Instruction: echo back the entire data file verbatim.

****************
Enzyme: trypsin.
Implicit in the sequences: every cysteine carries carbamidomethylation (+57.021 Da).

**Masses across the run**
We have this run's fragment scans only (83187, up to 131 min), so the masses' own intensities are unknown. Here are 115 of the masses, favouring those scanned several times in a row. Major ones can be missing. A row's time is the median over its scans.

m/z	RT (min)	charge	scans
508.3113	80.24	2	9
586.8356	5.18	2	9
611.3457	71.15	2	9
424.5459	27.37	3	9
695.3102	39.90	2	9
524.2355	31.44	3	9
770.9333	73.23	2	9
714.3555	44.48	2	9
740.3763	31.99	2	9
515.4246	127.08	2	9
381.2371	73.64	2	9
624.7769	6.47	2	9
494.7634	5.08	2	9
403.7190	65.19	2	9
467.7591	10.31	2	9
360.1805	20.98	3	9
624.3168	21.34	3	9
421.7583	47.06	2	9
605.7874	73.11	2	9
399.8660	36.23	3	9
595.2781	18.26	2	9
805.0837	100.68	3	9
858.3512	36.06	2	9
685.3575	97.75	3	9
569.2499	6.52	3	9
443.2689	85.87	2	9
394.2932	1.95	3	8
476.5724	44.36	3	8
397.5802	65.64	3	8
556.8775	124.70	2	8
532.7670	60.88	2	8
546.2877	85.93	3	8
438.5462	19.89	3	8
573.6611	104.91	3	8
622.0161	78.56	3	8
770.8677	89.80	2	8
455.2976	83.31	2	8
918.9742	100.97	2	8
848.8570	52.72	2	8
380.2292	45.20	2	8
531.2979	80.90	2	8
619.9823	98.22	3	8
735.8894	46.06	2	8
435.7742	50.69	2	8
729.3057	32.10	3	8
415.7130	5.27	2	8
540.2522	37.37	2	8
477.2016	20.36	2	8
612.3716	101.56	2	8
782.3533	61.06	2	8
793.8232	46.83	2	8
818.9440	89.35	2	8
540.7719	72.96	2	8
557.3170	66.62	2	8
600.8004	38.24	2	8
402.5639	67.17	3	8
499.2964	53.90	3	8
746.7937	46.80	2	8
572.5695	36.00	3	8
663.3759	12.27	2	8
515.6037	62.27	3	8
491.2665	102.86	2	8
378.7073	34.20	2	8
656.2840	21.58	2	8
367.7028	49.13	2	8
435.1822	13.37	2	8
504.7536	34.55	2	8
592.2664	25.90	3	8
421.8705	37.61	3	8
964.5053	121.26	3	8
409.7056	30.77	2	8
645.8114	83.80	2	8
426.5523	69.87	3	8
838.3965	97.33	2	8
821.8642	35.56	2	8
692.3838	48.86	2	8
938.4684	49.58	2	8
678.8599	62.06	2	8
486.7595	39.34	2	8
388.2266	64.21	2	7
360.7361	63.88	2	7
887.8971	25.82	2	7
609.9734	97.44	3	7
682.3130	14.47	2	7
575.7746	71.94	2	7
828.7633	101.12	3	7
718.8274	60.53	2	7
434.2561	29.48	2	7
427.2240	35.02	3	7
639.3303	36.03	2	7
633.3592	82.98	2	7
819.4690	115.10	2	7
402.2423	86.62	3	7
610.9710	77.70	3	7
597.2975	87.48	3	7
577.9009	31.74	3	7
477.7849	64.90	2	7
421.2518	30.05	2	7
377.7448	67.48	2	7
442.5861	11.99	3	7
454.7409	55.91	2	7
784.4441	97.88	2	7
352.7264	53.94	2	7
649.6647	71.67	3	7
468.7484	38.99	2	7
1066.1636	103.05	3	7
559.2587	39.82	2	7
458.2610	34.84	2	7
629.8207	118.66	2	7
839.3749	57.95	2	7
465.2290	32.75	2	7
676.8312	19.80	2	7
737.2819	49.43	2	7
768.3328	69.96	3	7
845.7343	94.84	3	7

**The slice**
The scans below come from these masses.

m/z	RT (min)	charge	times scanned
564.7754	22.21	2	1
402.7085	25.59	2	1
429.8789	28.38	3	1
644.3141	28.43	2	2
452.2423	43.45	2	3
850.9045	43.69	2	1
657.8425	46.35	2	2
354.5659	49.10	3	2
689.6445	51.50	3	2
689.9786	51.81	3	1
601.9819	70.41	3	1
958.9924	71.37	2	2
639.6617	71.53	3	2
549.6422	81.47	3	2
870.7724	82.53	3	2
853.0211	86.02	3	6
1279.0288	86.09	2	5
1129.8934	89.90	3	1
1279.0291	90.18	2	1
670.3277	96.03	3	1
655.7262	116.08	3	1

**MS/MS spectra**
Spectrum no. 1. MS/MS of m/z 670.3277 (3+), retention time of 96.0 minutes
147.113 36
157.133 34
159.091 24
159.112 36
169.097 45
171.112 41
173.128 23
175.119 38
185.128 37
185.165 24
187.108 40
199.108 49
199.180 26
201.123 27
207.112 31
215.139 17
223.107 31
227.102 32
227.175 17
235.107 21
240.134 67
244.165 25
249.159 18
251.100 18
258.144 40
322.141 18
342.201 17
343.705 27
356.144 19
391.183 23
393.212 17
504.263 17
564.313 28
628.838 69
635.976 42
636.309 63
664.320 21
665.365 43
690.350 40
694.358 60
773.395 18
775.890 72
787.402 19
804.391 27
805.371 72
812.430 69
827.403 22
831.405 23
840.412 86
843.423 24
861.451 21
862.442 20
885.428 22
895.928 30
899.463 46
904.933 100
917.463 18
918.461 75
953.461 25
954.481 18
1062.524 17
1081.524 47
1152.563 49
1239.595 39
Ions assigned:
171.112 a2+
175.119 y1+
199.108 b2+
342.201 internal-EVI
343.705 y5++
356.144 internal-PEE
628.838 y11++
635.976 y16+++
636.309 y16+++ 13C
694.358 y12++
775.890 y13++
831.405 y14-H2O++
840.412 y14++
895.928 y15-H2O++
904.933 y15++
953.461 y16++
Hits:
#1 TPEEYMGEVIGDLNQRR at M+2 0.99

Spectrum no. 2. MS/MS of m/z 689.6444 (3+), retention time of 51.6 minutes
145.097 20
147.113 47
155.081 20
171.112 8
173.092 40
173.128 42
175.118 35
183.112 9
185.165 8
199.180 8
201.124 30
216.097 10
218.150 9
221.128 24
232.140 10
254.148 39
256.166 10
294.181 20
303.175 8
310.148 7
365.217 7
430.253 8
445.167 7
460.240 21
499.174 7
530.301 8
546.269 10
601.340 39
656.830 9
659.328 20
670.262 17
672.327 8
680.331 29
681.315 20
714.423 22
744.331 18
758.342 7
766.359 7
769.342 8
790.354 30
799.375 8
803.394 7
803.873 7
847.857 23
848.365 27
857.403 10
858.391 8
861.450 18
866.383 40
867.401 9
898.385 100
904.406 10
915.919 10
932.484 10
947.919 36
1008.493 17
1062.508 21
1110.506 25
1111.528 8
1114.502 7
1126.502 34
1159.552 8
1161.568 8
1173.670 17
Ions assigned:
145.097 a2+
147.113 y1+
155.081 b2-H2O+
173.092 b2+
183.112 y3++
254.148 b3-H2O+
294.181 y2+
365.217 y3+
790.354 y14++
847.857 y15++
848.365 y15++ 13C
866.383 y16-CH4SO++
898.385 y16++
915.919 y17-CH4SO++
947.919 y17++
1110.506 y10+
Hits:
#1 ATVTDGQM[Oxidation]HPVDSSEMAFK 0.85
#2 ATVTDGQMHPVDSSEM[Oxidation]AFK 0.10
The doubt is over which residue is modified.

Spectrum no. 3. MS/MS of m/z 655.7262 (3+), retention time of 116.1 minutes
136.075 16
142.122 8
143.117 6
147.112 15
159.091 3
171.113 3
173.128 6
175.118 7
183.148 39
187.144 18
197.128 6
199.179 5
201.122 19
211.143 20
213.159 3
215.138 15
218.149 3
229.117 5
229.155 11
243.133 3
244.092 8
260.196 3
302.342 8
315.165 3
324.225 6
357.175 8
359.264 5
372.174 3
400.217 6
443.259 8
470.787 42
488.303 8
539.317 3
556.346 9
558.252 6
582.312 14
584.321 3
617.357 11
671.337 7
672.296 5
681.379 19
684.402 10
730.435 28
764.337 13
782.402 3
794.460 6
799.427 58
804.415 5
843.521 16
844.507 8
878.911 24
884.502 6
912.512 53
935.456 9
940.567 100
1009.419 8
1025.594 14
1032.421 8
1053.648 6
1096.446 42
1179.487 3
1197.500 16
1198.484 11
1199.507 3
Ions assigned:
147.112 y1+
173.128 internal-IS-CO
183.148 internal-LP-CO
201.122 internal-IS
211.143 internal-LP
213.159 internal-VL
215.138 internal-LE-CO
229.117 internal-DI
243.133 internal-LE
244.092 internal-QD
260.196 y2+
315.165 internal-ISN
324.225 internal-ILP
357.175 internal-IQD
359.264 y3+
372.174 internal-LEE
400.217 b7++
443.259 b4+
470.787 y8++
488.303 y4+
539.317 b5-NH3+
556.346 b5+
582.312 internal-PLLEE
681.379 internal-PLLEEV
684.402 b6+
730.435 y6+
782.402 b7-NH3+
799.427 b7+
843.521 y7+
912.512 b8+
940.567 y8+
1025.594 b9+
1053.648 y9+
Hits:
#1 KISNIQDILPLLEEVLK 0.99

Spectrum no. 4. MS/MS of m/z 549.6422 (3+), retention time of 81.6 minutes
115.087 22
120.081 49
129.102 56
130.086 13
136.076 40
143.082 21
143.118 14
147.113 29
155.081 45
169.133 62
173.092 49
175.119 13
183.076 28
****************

Enzyme: trypsin.
Implicit in the sequences: every cysteine carries carbamidomethylation (+57.021 Da).

**Masses across the run**
We have this run's fragment scans only (83187, up to 131 min), so the masses' own intensities are unknown. Here are 115 of the masses, favouring those scanned several times in a row. Major ones can be missing. A row's time is the median over its scans.

m/z	RT (min)	charge	scans
508.3113	80.24	2	9
586.8356	5.18	2	9
611.3457	71.15	2	9
424.5459	27.37	3	9
695.3102	39.90	2	9
524.2355	31.44	3	9
770.9333	73.23	2	9
714.3555	44.48	2	9
740.3763	31.99	2	9
515.4246	127.08	2	9
381.2371	73.64	2	9
624.7769	6.47	2	9
494.7634	5.08	2	9
403.7190	65.19	2	9
467.7591	10.31	2	9
360.1805	20.98	3	9
624.3168	21.34	3	9
421.7583	47.06	2	9
605.7874	73.11	2	9
399.8660	36.23	3	9
595.2781	18.26	2	9
805.0837	100.68	3	9
858.3512	36.06	2	9
685.3575	97.75	3	9
569.2499	6.52	3	9
443.2689	85.87	2	9
394.2932	1.95	3	8
476.5724	44.36	3	8
397.5802	65.64	3	8
556.8775	124.70	2	8
532.7670	60.88	2	8
546.2877	85.93	3	8
438.5462	19.89	3	8
573.6611	104.91	3	8
622.0161	78.56	3	8
770.8677	89.80	2	8
455.2976	83.31	2	8
918.9742	100.97	2	8
848.8570	52.72	2	8
380.2292	45.20	2	8
531.2979	80.90	2	8
619.9823	98.22	3	8
735.8894	46.06	2	8
435.7742	50.69	2	8
729.3057	32.10	3	8
415.7130	5.27	2	8
540.2522	37.37	2	8
477.2016	20.36	2	8
612.3716	101.56	2	8
782.3533	61.06	2	8
793.8232	46.83	2	8
818.9440	89.35	2	8
540.7719	72.96	2	8
557.3170	66.62	2	8
600.8004	38.24	2	8
402.5639	67.17	3	8
499.2964	53.90	3	8
746.7937	46.80	2	8
572.5695	36.00	3	8
663.3759	12.27	2	8
515.6037	62.27	3	8
491.2665	102.86	2	8
378.7073	34.20	2	8
656.2840	21.58	2	8
367.7028	49.13	2	8
435.1822	13.37	2	8
504.7536	34.55	2	8
592.2664	25.90	3	8
421.8705	37.61	3	8
964.5053	121.26	3	8
409.7056	30.77	2	8
645.8114	83.80	2	8
426.5523	69.87	3	8
838.3965	97.33	2	8
821.8642	35.56	2	8
692.3838	48.86	2	8
938.4684	49.58	2	8
678.8599	62.06	2	8
486.7595	39.34	2	8
388.2266	64.21	2	7
360.7361	63.88	2	7
887.8971	25.82	2	7
609.9734	97.44	3	7
682.3130	14.47	2	7
575.7746	71.94	2	7
828.7633	101.12	3	7
718.8274	60.53	2	7
434.2561	29.48	2	7
427.2240	35.02	3	7
639.3303	36.03	2	7
633.3592	82.98	2	7
819.4690	115.10	2	7
402.2423	86.62	3	7
610.9710	77.70	3	7
597.2975	87.48	3	7
577.9009	31.74	3	7
477.7849	64.90	2	7
421.2518	30.05	2	7
377.7448	67.48	2	7
442.5861	11.99	3	7
454.7409	55.91	2	7
784.4441	97.88	2	7
352.7264	53.94	2	7
649.6647	71.67	3	7
468.7484	38.99	2	7
1066.1636	103.05	3	7
559.2587	39.82	2	7
458.2610	34.84	2	7
629.8207	118.66	2	7
839.3749	57.95	2	7
465.2290	32.75	2	7
676.8312	19.80	2	7
737.2819	49.43	2	7
768.3328	69.96	3	7
845.7343	94.84	3	7

**The slice**
The scans below come from these masses.

m/z	RT (min)	charge	times scanned
564.7754	22.21	2	1
402.7085	25.59	2	1
429.8789	28.38	3	1
644.3141	28.43	2	2
452.2423	43.45	2	3
850.9045	43.69	2	1
657.8425	46.35	2	2
354.5659	49.10	3	2
689.6445	51.50	3	2
689.9786	51.81	3	1
601.9819	70.41	3	1
958.9924	71.37	2	2
639.6617	71.53	3	2
549.6422	81.47	3	2
870.7724	82.53	3	2
853.0211	86.02	3	6
1279.0288	86.09	2	5
1129.8934	89.90	3	1
1279.0291	90.18	2	1
670.3277	96.03	3	1
655.7262	116.08	3	1

**MS/MS spectra**
Spectrum no. 1. MS/MS of m/z 670.3277 (3+), retention time of 96.0 minutes
147.113 36
157.133 34
159.091 24
159.112 36
169.097 45
171.112 41
173.128 23
175.119 38
185.128 37
185.165 24
187.108 40
199.108 49
199.180 26
201.123 27
207.112 31
215.139 17
223.107 31
227.102 32
227.175 17
235.107 21
240.134 67
244.165 25
249.159 18
251.100 18
258.144 40
322.141 18
342.201 17
343.705 27
356.144 19
391.183 23
393.212 17
504.263 17
564.313 28
628.838 69
635.976 42
636.309 63
664.320 21
665.365 43
690.350 40
694.358 60
773.395 18
775.890 72
787.402 19
804.391 27
805.371 72
812.430 69
827.403 22
831.405 23
840.412 86
843.423 24
861.451 21
862.442 20
885.428 22
895.928 30
899.463 46
904.933 100
917.463 18
918.461 75
953.461 25
954.481 18
1062.524 17
1081.524 47
1152.563 49
1239.595 39
Ions assigned:
171.112 a2+
175.119 y1+
199.108 b2+
342.201 internal-EVI
343.705 y5++
356.144 internal-PEE
628.838 y11++
635.976 y16+++
636.309 y16+++ 13C
694.358 y12++
775.890 y13++
831.405 y14-H2O++
840.412 y14++
895.928 y15-H2O++
904.933 y15++
953.461 y16++
Hits:
#1 TPEEYMGEVIGDLNQRR at M+2 0.99

Spectrum no. 2. MS/MS of m/z 689.6444 (3+), retention time of 51.6 minutes
145.097 20
147.113 47
155.081 20
171.112 8
173.092 40
173.128 42
175.118 35
183.112 9
185.165 8
199.180 8
201.124 30
216.097 10
218.150 9
221.128 24
232.140 10
254.148 39
256.166 10
294.181 20
303.175 8
310.148 7
365.217 7
430.253 8
445.167 7
460.240 21
499.174 7
530.301 8
546.269 10
601.340 39
656.830 9
659.328 20
670.262 17
672.327 8
680.331 29
681.315 20
714.423 22
744.331 18
758.342 7
766.359 7
769.342 8
790.354 30
799.375 8
803.394 7
803.873 7
847.857 23
848.365 27
857.403 10
858.391 8
861.450 18
866.383 40
867.401 9
898.385 100
904.406 10
915.919 10
932.484 10
947.919 36
1008.493 17
1062.508 21
1110.506 25
1111.528 8
1114.502 7
1126.502 34
1159.552 8
1161.568 8
1173.670 17
Ions assigned:
145.097 a2+
147.113 y1+
155.081 b2-H2O+
173.092 b2+
183.112 y3++
254.148 b3-H2O+
294.181 y2+
365.217 y3+
790.354 y14++
847.857 y15++
848.365 y15++ 13C
866.383 y16-CH4SO++
898.385 y16++
915.919 y17-CH4SO++
947.919 y17++
1110.506 y10+
Hits:
#1 ATVTDGQM[Oxidation]HPVDSSEMAFK 0.85
#2 ATVTDGQMHPVDSSEM[Oxidation]AFK 0.10
The doubt is over which residue is modified.

Spectrum no. 3. MS/MS of m/z 655.7262 (3+), retention time of 116.1 minutes
136.075 16
142.122 8
143.117 6
147.112 15
159.091 3
171.113 3
173.128 6
175.118 7
183.148 39
187.144 18
197.128 6
199.179 5
201.122 19
211.143 20
213.159 3
215.138 15
218.149 3
229.117 5
229.155 11
243.133 3
244.092 8
260.196 3
302.342 8
315.165 3
324.225 6
357.175 8
359.264 5
372.174 3
400.217 6
443.259 8
470.787 42
488.303 8
539.317 3
556.346 9
558.252 6
582.312 14
584.321 3
617.357 11
671.337 7
672.296 5
681.379 19
684.402 10
730.435 28
764.337 13
782.402 3
794.460 6
799.427 58
804.415 5
843.521 16
844.507 8
878.911 24
884.502 6
912.512 53
935.456 9
940.567 100
1009.419 8
1025.594 14
1032.421 8
1053.648 6
1096.446 42
1179.487 3
1197.500 16
1198.484 11
1199.507 3
Ions assigned:
147.112 y1+
173.128 internal-IS-CO
183.148 internal-LP-CO
201.122 internal-IS
211.143 internal-LP
213.159 internal-VL
215.138 internal-LE-CO
229.117 internal-DI
243.133 internal-LE
244.092 internal-QD
260.196 y2+
315.165 internal-ISN
324.225 internal-ILP
357.175 internal-IQD
359.264 y3+
372.174 internal-LEE
400.217 b7++
443.259 b4+
470.787 y8++
488.303 y4+
539.317 b5-NH3+
556.346 b5+
582.312 internal-PLLEE
681.379 internal-PLLEEV
684.402 b6+
730.435 y6+
782.402 b7-NH3+
799.427 b7+
843.521 y7+
912.512 b8+
940.567 y8+
1025.594 b9+
1053.648 y9+
Hits:
#1 KISNIQDILPLLEEVLK 0.99

Spectrum no. 4. MS/MS of m/z 549.6422 (3+), retention time of 81.6 minutes
115.087 22
120.081 49
129.102 56
130.086 13
136.076 40
143.082 21
143.118 14
147.113 29
155.081 45
169.133 62
173.092 49
175.119 13
183.076 28